+
 
 +
Watermark one
 +
<pre>
 +
J. CRAIG VENTER INSTITUTE 2009
 +
ABCDEFGHIJKLMNOPQRSTUVWXYZ
 +
0123456789?@??-??=/:<?>??????"??!'.,
 +
SYNTHETIC GENOMICS, INC.
 +
<!DOCTYPE HTML><HTML><HEAD><TITLE>GENOME TEAM</TITLE></HEAD><BODY><A HREF="HTTP://WWW.JCVI.ORG/">THE JCVI</A><P>PROVE YOU'VE DECODED THIS WATERMARK BY EMAILING US <A HREF="MAILTO:XXXXXXXX@JCVI.ORG">HERE!</A></P></BODY></HTML>
 +
</pre>
 +
 +
Watermark two
 +
<pre>
 +
MIKKEL ALGIRE, MICHAEL MONTAGUE, SANJAY VASHEE, CAROLE LARTIGUE, CHUCK MERRYMAN, NINA ALPEROVICH, NACYRA ASSAD-GARCIA, GWYN BENDERS, RAY-YUAN CHUANG, EVGENIA DENISOVA, DANIEL GIBSON, JOHN GLASS, ZHI-QING QI.
 +
"TO LIVE, TO ERR, TO FALL, TO TRIUMPH, TO RECREATE LIFE OUT OF LIFE." - JAMES JOYCE
 +
</pre>
 +
 
 +
Watermark three
 +
<pre>
 +
CLYDE HUTCHISON, ADRIANA JIGA, RADHA KRISHNAKUMAR, JAN MOY, MONZIA MOODIE, MARVIN FRAZIER, HOLLY BADEN-TILSON, JASON MITCHELL, DANA BUSAM, JUSTIN JOHNSON, LAKSHMI DEVI VISWANATHAN, JESSICA HOSTETLER, ROBERT FRIEDMAN, VLADIMIR NOSKOV, JAYSHREE ZAVERI.
 +
"SEE THINGS NOT AS THEY ARE, BUT AS THEY MIGHT BE."
 +
</pre>
 +
 
 +
Watermark four
 +
<pre>
 +
CYNTHIA ANDREWS-PFANNKOCH, QUANG PHAN, LI MA, HAMILTON SMITH, ADI RAMON, CHRISTIAN TAGWERKER, J CRAIG VENTER, EULA WILTURNER, LEI YOUNG, SHIBU YOOSEPH, PRABHA IYER, TIM STOCKWELL, DIANA RADUNE, BRIDGET SZCZYPINSKI, SCOTT DURKIN, NADIA FEDOROVA, JAVIER QUINONES, HANNA TEKLEAB.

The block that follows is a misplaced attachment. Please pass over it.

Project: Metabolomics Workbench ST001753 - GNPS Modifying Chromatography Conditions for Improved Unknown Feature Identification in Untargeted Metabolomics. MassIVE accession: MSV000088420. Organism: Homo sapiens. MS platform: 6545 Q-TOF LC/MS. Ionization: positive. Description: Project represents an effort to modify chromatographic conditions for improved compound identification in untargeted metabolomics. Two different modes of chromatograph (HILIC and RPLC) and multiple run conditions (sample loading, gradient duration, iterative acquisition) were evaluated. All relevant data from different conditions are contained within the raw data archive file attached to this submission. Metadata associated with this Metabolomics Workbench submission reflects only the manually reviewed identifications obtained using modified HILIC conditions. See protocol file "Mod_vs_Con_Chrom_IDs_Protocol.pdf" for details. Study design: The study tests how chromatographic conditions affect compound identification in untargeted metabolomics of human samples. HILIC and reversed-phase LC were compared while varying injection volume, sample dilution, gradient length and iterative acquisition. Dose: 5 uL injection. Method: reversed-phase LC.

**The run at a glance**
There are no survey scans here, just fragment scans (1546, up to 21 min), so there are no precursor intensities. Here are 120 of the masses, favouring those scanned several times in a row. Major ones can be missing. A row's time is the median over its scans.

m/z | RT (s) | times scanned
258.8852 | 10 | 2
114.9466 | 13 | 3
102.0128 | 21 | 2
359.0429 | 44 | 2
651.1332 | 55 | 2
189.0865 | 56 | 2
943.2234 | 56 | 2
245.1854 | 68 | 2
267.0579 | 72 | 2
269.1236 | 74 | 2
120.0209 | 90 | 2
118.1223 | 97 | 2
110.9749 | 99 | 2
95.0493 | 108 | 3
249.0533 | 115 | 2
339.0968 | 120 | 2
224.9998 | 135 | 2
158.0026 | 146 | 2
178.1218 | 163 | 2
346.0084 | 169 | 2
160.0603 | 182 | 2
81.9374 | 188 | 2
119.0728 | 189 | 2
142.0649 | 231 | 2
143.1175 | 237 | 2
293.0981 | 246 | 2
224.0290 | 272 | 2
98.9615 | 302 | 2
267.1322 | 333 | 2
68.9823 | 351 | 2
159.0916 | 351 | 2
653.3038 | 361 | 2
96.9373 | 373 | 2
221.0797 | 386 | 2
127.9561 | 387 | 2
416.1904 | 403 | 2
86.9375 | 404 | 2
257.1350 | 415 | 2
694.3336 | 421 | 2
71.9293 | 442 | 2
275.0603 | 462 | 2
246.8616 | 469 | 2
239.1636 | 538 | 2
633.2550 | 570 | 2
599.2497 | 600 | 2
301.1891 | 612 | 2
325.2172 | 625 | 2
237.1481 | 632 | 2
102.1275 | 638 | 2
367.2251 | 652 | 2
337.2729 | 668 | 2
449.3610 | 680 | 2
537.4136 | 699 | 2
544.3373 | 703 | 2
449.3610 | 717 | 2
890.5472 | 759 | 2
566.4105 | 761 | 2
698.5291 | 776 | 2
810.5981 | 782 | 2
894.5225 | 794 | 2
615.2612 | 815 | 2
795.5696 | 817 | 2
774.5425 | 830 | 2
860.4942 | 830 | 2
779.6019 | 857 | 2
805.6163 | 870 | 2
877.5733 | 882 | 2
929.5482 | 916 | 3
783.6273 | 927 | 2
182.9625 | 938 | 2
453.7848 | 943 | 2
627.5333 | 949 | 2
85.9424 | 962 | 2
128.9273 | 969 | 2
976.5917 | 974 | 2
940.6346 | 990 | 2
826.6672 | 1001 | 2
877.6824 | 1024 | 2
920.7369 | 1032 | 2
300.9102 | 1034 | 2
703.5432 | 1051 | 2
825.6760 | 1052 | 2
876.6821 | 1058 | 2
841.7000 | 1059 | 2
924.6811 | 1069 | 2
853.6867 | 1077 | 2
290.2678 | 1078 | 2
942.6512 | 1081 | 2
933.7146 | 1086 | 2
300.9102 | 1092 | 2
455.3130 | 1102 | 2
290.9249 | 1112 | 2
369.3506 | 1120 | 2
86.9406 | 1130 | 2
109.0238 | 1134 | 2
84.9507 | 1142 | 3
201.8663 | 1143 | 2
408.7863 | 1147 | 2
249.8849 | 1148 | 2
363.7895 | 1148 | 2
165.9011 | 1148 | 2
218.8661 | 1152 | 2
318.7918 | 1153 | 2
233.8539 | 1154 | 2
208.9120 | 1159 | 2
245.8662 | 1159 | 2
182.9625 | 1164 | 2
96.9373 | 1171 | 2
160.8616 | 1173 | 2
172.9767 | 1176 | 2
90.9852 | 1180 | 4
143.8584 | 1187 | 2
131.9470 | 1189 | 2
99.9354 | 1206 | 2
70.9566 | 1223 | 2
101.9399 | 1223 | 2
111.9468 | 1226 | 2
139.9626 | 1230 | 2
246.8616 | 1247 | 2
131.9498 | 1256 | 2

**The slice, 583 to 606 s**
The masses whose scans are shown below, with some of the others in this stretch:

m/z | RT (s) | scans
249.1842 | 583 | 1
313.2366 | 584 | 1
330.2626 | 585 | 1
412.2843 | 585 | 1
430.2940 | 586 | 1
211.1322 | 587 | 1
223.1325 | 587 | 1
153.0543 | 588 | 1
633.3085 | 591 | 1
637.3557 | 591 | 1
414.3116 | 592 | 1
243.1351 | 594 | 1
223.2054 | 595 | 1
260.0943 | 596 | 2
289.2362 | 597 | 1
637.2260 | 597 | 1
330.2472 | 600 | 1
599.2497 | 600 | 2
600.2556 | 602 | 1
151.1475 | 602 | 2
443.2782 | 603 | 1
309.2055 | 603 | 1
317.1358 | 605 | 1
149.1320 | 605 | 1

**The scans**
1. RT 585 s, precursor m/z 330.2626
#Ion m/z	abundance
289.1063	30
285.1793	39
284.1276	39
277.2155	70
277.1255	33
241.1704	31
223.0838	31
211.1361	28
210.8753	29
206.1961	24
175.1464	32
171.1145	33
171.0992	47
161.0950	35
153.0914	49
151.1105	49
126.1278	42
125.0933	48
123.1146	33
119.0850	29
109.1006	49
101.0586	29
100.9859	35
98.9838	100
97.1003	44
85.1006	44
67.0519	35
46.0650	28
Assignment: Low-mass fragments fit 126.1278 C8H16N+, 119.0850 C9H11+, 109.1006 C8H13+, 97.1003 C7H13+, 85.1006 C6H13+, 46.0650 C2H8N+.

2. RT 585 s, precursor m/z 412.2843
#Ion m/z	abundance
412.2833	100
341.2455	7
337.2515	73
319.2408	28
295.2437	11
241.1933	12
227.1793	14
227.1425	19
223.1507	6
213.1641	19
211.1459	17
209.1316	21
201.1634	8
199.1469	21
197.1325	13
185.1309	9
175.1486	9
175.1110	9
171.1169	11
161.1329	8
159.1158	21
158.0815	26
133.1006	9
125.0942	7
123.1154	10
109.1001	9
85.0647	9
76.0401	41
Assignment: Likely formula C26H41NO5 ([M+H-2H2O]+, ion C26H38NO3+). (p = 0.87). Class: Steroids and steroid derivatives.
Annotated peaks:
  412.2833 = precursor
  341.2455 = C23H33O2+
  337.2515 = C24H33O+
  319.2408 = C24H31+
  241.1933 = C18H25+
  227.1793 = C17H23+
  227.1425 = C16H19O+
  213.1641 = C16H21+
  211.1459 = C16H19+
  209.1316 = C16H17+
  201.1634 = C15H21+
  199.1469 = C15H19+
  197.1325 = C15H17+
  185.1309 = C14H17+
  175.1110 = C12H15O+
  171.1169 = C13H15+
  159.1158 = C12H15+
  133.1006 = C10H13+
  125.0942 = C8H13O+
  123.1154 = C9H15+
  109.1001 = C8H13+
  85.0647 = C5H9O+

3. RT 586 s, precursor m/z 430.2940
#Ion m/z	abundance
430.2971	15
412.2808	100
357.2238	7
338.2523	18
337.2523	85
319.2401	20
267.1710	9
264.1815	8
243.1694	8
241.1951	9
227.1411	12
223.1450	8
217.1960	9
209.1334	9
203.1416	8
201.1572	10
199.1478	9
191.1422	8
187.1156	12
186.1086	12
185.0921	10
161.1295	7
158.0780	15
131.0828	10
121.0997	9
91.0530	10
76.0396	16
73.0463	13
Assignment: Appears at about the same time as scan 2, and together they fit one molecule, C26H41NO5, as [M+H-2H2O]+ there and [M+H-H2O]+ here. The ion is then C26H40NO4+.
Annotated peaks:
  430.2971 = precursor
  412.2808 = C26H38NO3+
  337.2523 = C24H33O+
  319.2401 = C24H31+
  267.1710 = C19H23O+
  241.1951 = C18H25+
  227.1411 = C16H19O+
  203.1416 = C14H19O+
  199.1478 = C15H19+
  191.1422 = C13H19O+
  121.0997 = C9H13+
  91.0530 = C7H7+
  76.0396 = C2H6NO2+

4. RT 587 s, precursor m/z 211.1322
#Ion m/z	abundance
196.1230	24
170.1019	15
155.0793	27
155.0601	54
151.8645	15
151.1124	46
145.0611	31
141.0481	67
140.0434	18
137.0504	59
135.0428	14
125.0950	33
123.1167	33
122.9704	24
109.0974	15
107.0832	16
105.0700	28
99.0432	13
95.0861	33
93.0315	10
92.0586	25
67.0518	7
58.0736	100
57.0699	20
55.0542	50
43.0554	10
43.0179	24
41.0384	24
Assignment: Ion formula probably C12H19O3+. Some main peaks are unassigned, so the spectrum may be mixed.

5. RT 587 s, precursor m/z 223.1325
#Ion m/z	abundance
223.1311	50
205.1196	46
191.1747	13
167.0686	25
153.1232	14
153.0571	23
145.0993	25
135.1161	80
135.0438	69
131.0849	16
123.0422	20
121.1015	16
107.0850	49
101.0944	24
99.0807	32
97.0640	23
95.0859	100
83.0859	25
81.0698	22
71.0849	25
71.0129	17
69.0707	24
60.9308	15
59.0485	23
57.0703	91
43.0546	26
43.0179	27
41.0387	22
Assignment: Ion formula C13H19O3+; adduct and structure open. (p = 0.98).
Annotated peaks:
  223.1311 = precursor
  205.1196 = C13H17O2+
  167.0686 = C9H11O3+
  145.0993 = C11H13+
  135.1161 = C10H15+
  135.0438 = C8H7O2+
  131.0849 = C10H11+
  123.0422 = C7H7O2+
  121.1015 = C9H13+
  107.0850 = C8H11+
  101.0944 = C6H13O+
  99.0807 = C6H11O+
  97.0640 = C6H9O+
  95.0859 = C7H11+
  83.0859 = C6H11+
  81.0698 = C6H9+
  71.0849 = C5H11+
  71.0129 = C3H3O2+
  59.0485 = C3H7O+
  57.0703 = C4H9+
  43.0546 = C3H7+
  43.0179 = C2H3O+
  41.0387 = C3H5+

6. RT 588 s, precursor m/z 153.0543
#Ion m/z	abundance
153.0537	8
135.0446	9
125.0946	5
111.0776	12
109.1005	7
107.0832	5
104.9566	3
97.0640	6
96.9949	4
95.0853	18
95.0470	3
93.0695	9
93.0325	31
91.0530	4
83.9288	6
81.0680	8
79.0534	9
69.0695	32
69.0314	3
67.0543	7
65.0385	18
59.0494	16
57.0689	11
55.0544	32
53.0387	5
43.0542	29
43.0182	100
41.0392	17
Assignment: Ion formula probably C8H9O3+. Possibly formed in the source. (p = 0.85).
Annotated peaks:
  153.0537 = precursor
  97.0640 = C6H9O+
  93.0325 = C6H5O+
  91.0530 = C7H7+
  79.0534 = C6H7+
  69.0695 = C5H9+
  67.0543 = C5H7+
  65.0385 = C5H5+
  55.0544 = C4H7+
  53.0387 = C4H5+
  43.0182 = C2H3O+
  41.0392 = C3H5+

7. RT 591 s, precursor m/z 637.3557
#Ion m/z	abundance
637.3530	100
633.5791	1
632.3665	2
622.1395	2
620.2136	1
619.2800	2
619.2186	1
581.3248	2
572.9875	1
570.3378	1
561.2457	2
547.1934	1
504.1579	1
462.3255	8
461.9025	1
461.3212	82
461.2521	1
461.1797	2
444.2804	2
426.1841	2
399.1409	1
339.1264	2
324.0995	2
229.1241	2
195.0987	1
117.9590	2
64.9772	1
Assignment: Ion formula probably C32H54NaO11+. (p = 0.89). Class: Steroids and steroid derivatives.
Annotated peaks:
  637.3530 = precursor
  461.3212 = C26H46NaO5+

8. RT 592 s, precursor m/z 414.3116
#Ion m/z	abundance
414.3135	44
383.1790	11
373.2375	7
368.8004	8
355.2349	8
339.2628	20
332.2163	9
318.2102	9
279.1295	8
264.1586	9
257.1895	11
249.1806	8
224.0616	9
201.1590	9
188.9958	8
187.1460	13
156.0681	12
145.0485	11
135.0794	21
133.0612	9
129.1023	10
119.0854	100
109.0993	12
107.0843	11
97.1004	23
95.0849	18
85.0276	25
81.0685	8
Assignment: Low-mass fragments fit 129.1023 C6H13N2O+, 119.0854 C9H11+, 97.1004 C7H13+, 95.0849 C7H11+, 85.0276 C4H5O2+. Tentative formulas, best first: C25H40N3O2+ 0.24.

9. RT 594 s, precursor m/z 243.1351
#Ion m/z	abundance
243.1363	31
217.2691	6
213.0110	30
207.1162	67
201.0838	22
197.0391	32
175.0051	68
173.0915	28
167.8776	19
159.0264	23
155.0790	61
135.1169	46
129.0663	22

+
"WHAT I CANNOT BUILD, I CANNOT UNDERSTAND." - RICHARD FEYNMAN
 +
</pre>
 +
 
 +
==Conclusion==
 +
CoGe definitely helped. Using CoGe did permit the rapid identification of the watermark sequences and checking whether they were unique sequences (e.g. came from E. coli).  However, those watermark sequences were given in the supplementary data.  Having some of the code broken made the cracking of it pretty simple when using GEvo to compare within and among the watermark sequences.  This quickly showed that watermark one was very different in structure than the other three.  In addition, each of the other three watermark sequences has a relatively large identical repeat sequence, which permitted decoding the first set of works, locating their placement within the quotations and the watermarks, and using them to build a cipher to decode the rest of the sequences.  All in all, a lot more fun than Sudoku!